Chapter 16
A Community of Tennessee Writers, Readers & Passersby

Diann Blakely

A Disturbing Sweetness

Poet Diann Blakely looks at the work of legendary Memphis photographer William Eggleston

January 20, 2011 One of the most striking images in Michael Almereyda’s documentary film, William Eggleston in the Real World, also appears on the cover of the new Eggleston collection, For Now: Eggleston’s wife, Rosa, lies sleeping with a yellow-flowered duvet bunched across her middle, one slender, aristocratic hand holding the sheets in place near the pubic region. Has the couple just had sex? Rosa’s lovely long legs end in feet that appear slightly dirty; the room is small, dingy, and low-ceilinged. The gaping closet door has a pink, pocketed storage container hanging over the top, and a plastic, brown-nippled baby bottle sits on top of a staticky television. Remember when TV used to go “off the air” at night? There’s something yellow and disturbing about the portrait.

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In Her Own Right

A poet considers the lasting influence of Eleanor Ross Taylor

December 28, 2010 Diann Blakely met Eleanor Ross Taylor—poet and widow of Peter Taylor—nearly twenty years ago in Sewanee, Tennessee. For years, until Mrs. Taylor’s age and health began to limit her activity, the two renewed their friendship each summer in Sewanee, writing letters in between. On the publication of Taylor’s Captive Voices, Blakely remembers the poet who gave her the best advice of her life. In 2010, her 91st year, Eleanor Ross Taylor won the Poetry Society’s prestigious Ruth Lilly Poetry Prize (and $100,000) and was shortlisted for the National Book Critics Circle Award.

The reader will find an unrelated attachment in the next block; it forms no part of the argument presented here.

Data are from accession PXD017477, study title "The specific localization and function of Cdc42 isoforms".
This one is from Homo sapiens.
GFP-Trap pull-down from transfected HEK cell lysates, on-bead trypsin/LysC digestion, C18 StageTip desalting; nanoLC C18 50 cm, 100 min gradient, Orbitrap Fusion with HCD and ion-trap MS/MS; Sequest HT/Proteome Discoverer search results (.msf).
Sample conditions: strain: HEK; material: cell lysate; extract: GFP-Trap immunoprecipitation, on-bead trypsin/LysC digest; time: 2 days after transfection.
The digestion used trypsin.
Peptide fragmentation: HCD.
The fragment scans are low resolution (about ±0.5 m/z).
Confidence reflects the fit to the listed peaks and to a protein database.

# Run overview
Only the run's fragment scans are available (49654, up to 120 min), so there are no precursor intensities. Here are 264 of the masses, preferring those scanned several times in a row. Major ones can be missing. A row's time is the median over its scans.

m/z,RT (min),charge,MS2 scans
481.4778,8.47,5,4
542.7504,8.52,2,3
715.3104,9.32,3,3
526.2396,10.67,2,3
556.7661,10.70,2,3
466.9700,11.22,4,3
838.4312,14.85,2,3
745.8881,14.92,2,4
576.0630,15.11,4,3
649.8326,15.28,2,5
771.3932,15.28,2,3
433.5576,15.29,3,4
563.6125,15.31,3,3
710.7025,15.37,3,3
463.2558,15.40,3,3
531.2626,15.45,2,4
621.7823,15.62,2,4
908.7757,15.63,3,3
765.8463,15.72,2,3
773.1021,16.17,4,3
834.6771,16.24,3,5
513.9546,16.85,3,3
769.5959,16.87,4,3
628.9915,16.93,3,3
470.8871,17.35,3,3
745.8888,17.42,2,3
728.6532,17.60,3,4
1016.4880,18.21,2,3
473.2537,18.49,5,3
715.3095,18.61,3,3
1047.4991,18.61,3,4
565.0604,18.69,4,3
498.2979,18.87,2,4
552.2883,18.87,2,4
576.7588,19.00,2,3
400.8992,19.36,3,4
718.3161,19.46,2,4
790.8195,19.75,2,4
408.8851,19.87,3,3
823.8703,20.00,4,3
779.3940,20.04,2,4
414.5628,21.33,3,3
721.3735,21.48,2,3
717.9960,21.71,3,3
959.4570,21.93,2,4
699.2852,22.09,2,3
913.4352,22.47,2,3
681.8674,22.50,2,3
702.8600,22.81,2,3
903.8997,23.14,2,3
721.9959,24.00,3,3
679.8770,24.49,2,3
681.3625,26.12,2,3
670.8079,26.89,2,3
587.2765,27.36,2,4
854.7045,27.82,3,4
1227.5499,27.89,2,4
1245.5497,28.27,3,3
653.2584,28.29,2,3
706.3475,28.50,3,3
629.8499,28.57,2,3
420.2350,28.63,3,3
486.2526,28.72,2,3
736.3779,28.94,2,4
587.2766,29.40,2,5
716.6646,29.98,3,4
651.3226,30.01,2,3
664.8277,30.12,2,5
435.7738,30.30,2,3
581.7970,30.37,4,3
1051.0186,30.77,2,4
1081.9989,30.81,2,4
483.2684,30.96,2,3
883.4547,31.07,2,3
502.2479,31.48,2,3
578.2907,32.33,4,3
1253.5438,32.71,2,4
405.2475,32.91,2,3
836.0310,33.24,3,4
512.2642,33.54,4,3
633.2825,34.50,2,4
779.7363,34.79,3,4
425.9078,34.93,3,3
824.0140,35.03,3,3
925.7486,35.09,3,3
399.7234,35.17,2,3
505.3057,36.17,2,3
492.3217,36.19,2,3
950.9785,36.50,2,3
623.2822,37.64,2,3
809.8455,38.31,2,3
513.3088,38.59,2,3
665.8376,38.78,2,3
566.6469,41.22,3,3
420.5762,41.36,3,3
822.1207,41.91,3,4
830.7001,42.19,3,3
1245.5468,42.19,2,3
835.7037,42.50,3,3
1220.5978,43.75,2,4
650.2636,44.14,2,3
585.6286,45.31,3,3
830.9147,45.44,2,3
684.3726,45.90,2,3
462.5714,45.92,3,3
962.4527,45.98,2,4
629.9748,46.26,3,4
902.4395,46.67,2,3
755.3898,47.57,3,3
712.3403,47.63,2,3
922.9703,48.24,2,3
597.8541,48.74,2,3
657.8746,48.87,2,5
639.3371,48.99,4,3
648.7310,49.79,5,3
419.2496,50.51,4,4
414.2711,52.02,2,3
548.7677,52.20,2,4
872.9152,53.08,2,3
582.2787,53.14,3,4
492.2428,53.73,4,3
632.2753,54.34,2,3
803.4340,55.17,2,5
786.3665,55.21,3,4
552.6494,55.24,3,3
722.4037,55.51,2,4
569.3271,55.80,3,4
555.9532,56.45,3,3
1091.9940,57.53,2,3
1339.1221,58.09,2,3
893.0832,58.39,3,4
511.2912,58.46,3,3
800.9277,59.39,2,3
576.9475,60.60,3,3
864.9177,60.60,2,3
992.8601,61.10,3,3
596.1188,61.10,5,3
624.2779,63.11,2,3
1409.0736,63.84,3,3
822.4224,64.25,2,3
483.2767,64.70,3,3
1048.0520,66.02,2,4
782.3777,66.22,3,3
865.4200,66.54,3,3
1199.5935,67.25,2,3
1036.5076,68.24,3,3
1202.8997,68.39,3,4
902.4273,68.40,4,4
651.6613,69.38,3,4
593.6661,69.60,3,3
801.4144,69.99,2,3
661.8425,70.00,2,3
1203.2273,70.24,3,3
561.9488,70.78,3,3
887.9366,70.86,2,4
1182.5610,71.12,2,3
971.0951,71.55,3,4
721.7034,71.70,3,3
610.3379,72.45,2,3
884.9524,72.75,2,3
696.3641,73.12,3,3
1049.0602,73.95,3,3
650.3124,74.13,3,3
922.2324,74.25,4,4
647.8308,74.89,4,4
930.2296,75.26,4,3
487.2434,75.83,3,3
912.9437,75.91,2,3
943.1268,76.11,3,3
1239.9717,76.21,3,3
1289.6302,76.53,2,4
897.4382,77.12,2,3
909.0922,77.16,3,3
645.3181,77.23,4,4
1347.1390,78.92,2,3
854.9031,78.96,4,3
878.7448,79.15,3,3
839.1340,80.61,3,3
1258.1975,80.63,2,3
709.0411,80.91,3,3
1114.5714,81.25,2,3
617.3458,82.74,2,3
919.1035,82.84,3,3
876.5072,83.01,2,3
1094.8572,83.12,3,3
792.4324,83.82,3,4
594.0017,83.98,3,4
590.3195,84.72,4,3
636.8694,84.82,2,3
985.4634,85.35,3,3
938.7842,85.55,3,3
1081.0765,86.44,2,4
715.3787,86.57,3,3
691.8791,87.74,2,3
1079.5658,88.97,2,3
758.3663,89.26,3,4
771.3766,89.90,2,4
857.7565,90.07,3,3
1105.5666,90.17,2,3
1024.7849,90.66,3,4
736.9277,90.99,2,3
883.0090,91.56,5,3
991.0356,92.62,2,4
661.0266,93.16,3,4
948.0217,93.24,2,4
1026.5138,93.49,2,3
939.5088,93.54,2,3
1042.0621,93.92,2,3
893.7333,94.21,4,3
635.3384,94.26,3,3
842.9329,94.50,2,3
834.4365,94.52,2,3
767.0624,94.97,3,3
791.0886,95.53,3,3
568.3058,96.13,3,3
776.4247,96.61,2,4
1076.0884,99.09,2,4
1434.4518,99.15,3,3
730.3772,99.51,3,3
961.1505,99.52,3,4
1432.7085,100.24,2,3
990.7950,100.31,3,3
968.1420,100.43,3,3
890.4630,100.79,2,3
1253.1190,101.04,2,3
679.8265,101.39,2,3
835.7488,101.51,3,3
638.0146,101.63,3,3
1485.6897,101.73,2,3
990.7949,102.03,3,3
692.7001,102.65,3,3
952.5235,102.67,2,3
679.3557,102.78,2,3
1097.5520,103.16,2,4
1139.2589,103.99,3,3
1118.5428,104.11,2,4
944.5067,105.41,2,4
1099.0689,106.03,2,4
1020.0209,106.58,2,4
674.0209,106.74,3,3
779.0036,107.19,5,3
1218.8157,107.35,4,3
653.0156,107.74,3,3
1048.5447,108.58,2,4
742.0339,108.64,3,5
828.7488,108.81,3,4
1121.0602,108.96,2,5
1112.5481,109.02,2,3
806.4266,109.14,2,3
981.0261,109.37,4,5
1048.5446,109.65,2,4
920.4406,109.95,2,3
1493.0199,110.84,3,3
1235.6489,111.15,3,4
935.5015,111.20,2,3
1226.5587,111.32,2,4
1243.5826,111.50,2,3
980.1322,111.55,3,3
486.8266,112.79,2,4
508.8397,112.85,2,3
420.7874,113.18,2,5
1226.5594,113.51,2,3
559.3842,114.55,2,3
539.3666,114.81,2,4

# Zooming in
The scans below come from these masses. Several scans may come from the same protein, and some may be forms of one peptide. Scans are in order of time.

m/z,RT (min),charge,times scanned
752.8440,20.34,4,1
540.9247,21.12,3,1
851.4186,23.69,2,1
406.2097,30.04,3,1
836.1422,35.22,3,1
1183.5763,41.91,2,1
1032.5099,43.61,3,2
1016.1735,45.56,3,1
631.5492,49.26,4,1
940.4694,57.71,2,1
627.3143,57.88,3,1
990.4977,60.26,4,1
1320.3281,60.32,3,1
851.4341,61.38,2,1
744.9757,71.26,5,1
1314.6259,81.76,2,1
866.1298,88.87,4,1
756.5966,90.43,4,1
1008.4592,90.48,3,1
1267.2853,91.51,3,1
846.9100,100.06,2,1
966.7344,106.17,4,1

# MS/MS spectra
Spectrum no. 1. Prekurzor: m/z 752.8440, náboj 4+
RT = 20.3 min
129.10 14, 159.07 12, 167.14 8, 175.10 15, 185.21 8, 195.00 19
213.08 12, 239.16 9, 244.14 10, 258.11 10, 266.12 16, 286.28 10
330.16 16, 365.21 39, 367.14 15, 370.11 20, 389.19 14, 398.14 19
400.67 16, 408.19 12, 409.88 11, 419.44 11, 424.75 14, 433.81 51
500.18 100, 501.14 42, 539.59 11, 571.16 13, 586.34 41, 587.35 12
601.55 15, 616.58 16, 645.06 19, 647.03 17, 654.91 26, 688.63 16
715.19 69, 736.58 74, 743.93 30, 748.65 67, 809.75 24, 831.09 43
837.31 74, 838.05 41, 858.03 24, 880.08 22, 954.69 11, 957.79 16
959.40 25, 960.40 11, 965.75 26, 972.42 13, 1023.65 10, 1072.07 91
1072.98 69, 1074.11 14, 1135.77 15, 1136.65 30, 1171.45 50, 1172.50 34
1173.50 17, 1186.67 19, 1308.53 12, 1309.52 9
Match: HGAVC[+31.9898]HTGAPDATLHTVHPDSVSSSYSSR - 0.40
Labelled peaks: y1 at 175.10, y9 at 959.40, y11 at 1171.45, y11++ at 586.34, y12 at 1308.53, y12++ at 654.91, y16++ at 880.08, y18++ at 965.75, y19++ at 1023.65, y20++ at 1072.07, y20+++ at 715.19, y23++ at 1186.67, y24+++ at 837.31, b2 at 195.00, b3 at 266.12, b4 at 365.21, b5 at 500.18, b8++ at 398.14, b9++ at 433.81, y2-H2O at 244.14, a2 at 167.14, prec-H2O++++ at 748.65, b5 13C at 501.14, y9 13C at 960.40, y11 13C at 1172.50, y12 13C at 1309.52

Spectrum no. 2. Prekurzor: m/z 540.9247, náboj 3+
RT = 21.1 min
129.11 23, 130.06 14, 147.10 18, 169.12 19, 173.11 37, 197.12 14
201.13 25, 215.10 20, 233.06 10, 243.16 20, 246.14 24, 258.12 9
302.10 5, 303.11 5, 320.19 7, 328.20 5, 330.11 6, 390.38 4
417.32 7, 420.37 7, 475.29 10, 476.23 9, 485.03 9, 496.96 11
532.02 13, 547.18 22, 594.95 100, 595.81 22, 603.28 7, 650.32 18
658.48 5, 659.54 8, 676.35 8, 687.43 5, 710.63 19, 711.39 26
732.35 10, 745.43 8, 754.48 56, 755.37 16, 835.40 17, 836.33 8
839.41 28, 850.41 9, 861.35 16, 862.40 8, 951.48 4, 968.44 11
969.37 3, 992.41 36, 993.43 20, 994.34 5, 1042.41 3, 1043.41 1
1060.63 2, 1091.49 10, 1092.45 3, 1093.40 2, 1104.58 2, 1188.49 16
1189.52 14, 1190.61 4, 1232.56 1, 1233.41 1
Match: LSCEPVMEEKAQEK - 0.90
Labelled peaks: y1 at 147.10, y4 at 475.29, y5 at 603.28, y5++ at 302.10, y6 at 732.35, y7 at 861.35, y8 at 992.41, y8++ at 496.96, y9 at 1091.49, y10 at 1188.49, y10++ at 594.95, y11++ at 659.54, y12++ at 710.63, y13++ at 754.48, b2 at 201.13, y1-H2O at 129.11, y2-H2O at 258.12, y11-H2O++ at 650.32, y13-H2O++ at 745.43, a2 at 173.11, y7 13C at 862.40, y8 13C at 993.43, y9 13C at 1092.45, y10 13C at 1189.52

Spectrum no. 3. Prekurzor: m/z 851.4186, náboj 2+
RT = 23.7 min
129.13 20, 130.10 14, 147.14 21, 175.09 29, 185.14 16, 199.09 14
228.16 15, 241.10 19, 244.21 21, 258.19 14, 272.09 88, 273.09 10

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"Before the Flood: A Solo From New Orleans"

Diann Blakely, the author of three poetry collections, is a graduate of both the University of the South and Vanderbilt University. She studied at New York University, Harvard, and Boston University before earning an MFA from Vermont College. While still a work in progress, Cities of Flesh and the Dead, from which this poem is excerpted, won the Poetry Society of America’s Alice Fay Di Castagnola Award.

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Alive and Well—in Sewanee and Elsewhere

Wyatt Prunty explains why reports of poetry’s death have been greatly exaggerated

“I am able to report that poetry is alive and well today, and that it is highly varied in technique and subject,” observes Wyatt Prunty. “I enjoy the proof of that every July here in Sewanee.”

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